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Government Should Keep Taxation System Convenient & Simple, Says Supreme Court

LIVELAW NEWS NETWORK
9 Sep 2021 4:03 PM GMT
Government Should Keep Taxation System Convenient & Simple, Says Supreme Court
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The Supreme Court observed that it is the responsibility of the Government should endeavour to keep taxation regime convenient and simple.Just as the Government does not wish for avoidance of tax equally it is the responsibility of the regime to design a tax system for which a subject can budget and plan, the bench of Justices Sanjay Kishan Kaul and Hrishikesh Roy observed.The court said that...

The Supreme Court observed that it is the responsibility of the Government should endeavour to keep taxation regime convenient and simple.

Just as the Government does not wish for avoidance of tax equally it is the responsibility of the regime to design a tax system for which a subject can budget and plan, the bench of Justices Sanjay Kishan Kaul and Hrishikesh Roy observed.

The court said that if proper balance is achieved between these, unnecessary litigation can be avoided without compromising on generation of revenue.

The court was considering the appeals filed by various banks in which the issue raised was whether Section 14A of the Income Tax Act enables the Department to make disallowance on expenditure incurred for earning tax free income in cases where assessees do not maintain separate accounts for the investments and other expenditures incurred for earning the tax-free income.

Section 14A deals with expenditure incurred in relation to income not includible in total income. It provides for disallowance of expenditure incurred by the assessee in relation to income, which does not form part of their total income. If the assessee incurs any expenditure for earning tax free income such as interest paid for funds borrowed, for investment in any business which earns tax free income, the assessee is disentitled to deduction of such interest or other expenditure.

In this case, the Assessing Officer made proportionate disallowance of interest attributable to the funds invested to earn tax free income. The ITAT, allowing assessee's appeal, held that disallowance under Section 14A is not warranted, in absence of clear identity of funds. This was reversed by the Commissioner of Income Tax (Appeals) and later by the High Court and thus the assessee banks approached the Apex Court.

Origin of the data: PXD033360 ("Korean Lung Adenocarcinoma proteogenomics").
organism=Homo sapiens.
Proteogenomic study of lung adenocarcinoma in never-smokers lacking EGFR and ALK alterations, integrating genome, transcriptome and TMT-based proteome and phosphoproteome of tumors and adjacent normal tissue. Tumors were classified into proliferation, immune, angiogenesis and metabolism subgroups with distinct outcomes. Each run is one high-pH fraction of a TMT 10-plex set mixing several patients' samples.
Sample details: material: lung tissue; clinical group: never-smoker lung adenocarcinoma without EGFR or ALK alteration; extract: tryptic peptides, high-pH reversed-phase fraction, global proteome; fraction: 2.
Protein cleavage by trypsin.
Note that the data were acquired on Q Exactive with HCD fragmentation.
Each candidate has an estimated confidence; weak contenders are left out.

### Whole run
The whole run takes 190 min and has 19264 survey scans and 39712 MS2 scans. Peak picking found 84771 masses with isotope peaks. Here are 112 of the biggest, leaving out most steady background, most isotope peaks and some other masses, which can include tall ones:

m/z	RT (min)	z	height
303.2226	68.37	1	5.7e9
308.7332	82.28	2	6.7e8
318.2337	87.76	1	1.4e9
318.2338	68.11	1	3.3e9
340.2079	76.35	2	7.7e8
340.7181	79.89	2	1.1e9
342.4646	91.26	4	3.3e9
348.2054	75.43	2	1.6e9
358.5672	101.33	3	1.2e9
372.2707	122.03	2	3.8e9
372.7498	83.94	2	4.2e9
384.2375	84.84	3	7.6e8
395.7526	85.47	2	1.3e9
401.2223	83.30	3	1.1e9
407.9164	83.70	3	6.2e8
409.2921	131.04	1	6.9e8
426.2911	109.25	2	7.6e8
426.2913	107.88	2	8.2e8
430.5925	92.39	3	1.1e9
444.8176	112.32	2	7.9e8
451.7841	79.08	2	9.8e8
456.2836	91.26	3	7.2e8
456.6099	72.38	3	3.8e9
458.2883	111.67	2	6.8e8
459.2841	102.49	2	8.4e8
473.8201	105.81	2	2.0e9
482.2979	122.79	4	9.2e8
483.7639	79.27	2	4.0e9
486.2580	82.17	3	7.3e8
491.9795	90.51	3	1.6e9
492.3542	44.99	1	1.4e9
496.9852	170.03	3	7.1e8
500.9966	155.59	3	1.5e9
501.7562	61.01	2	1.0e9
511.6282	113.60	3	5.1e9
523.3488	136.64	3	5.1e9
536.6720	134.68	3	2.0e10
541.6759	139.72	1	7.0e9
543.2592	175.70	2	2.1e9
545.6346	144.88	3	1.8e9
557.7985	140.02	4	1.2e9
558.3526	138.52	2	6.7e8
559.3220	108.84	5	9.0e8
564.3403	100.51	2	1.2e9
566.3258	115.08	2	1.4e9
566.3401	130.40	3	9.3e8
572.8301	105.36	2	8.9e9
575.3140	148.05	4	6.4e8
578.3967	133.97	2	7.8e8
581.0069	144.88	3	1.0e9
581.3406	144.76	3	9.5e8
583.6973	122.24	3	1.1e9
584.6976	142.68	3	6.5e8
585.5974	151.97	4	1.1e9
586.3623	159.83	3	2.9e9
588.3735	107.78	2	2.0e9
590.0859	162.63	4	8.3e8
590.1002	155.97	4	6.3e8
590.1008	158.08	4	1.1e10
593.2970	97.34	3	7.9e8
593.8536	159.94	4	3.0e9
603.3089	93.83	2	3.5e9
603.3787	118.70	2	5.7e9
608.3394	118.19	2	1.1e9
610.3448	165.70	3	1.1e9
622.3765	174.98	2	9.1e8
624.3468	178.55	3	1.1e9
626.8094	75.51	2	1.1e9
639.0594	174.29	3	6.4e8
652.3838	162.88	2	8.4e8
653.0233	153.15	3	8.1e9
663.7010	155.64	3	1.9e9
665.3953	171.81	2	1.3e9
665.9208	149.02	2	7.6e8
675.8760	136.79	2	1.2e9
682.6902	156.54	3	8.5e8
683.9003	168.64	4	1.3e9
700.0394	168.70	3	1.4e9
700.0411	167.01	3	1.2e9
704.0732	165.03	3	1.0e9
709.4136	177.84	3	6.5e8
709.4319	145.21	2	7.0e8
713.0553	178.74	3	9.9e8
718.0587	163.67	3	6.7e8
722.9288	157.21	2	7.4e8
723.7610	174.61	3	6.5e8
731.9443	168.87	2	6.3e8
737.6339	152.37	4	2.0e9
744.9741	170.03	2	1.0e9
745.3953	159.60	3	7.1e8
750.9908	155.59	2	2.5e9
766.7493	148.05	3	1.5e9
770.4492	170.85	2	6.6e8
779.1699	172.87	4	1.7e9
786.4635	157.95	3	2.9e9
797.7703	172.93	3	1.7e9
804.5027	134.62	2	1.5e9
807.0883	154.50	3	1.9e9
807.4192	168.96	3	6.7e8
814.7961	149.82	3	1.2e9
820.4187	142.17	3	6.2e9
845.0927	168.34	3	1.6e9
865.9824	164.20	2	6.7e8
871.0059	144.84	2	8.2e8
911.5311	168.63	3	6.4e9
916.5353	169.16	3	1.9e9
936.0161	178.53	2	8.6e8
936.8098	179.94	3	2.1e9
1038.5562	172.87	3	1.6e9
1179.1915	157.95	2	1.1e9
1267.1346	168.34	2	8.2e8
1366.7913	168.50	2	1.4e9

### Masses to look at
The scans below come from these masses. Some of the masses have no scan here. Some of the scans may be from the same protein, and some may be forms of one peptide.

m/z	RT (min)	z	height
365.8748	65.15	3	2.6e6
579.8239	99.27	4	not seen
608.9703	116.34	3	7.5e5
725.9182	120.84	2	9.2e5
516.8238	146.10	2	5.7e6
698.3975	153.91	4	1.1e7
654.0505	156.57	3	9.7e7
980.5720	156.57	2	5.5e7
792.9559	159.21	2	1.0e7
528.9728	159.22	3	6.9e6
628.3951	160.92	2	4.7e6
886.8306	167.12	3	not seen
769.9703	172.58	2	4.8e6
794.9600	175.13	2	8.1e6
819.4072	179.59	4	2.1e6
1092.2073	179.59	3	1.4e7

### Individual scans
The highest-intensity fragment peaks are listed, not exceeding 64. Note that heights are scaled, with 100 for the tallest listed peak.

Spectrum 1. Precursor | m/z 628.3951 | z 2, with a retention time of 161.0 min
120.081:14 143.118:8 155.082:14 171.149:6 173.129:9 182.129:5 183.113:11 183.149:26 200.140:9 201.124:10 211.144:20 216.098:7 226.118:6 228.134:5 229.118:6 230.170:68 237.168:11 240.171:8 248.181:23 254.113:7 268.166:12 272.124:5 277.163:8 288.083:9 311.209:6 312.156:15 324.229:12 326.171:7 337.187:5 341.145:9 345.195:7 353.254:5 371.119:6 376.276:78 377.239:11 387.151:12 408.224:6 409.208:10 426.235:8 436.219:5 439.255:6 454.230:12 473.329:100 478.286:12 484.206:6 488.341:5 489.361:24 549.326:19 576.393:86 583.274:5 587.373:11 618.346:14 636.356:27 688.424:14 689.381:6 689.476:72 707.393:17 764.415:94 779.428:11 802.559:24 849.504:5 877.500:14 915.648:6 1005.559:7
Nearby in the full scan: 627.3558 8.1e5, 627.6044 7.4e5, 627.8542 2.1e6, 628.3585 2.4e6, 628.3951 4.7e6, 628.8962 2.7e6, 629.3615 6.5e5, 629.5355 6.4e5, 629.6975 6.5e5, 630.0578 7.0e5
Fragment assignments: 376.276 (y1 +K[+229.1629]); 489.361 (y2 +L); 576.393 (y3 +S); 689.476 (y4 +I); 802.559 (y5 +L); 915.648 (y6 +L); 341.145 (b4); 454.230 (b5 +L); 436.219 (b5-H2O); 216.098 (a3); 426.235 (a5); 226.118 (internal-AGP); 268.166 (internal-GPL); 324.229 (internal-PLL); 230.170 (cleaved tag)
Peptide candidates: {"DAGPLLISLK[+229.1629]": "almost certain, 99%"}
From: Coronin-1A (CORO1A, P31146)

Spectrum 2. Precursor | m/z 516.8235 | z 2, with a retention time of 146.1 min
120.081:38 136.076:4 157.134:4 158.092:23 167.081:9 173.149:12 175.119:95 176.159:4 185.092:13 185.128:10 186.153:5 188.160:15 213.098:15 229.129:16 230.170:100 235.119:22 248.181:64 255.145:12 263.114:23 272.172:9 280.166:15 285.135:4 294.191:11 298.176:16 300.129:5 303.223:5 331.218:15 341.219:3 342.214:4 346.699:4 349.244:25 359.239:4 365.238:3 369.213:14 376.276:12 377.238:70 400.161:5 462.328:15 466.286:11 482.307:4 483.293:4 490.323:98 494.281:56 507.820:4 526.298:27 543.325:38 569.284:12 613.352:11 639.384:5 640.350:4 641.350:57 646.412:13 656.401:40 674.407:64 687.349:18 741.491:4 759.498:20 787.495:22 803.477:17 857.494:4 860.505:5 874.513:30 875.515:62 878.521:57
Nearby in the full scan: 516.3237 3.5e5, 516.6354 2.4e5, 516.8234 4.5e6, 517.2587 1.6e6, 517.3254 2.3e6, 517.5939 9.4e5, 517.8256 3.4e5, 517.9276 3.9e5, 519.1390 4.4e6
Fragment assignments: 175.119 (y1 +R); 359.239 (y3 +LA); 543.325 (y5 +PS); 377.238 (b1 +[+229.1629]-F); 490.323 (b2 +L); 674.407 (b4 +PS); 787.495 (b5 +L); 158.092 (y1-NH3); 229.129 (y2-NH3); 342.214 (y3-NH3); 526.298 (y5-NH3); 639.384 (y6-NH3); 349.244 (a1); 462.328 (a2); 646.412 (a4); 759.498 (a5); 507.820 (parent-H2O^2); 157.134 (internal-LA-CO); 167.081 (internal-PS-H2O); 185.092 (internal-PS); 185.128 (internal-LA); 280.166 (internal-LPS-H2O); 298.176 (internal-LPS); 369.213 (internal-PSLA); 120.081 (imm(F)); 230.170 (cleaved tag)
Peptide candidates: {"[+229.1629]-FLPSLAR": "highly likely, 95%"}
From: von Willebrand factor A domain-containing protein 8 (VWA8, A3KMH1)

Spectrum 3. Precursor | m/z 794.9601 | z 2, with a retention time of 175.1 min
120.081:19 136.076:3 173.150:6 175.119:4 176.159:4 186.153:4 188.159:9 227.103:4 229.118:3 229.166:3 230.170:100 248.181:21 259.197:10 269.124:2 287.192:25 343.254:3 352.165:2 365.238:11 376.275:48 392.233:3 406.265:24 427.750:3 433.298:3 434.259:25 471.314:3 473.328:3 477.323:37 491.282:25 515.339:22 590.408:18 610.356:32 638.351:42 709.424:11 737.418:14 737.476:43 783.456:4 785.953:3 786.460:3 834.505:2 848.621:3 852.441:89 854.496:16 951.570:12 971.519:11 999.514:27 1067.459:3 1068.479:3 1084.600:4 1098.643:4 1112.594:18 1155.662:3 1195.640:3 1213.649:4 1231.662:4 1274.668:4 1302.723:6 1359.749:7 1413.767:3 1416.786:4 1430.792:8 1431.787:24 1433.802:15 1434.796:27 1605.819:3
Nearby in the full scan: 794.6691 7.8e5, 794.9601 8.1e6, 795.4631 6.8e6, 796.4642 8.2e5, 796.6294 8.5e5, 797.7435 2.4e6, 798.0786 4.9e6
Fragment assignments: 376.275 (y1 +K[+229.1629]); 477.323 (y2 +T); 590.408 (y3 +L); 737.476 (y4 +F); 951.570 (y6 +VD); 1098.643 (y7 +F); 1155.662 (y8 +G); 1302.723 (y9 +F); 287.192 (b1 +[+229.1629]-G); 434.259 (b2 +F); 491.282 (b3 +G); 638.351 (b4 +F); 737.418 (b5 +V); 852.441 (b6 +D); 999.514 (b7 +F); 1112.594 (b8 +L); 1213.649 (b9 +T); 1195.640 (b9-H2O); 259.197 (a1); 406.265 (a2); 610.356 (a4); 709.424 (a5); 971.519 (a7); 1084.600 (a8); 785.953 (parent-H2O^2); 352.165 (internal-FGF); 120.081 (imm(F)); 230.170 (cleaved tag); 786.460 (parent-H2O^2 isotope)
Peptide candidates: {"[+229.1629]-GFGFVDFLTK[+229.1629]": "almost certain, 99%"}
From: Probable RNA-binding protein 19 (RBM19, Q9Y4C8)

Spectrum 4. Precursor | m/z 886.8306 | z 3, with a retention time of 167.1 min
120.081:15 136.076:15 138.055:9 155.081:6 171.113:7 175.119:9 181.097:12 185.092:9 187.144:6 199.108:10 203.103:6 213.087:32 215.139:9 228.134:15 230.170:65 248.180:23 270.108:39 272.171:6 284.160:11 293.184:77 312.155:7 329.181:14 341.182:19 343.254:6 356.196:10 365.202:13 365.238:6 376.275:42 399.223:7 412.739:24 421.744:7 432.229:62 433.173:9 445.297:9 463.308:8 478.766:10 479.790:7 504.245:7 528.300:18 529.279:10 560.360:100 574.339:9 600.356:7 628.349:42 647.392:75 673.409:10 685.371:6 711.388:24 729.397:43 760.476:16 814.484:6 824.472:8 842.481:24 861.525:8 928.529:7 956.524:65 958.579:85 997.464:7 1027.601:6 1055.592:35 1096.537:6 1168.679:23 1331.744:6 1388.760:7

The appellant banks contended that investments made in bonds and shares should be considered to have been made out of interest free funds which were substantially more than the investment made and therefore the interest paid by the assessee on its deposits and other borrowings, should not be considered to be expenditure incurred in relation to tax free income on bonds and shares and as a corollary, there should be no disallowance under Section 14A of the Act.

Referring to earlier judgments, the court held that the proportionate disallowance of interest is not warranted, under Section 14A of Income  Tax Act for investments made in tax free bonds/ securities which yield tax free dividend and interest to Assessee Banks in those situations where, interest free own funds available with the Assessee, exceeded their investments.

While concluding the bench quoted Adam Smith (from his seminal work Wealth of Nations): "The tax which each individual is bound to pay ought to be certain and not arbitrary. The time of payment, the manner of payment, the quantity to be paid ought all to be clear and plain to the contributor and to every other person."

The court said:

Echoing what was said by the 18th century economist, it needs to be observed here that in taxation regime, there is no room for presumption and nothing can be taken to be implied. The tax an individual or a corporate is required to pay, is a matter of planning for a tax payer and the Government should endeavour to keep it convenient and simple to achieve maximization of compliance. Just as the Government does not wish for avoidance of tax equally it is the responsibility of the regime to design a tax system for which a subject can budget and plan. If proper balance is achieved between these, unnecessary litigation can be avoided without compromising on generation of revenue:
Case: South Indian Bank Ltd. Vs. Commissioner of Income Tax ; CA 9606 OF 2011
Citation: LL 2021 SC 435
Coram: Justices Sanjay Kishan Kaul and Hrishikesh Roy
Counsel: Senior Advocates S. Ganesh, S.K. Bagaria, Jehangir Mistri and Joseph Markose, for appellants, ASG Vikramjit Banerjee, Sr. Adv Arijit Prasad for respondents

Click here to Read/Download Judgment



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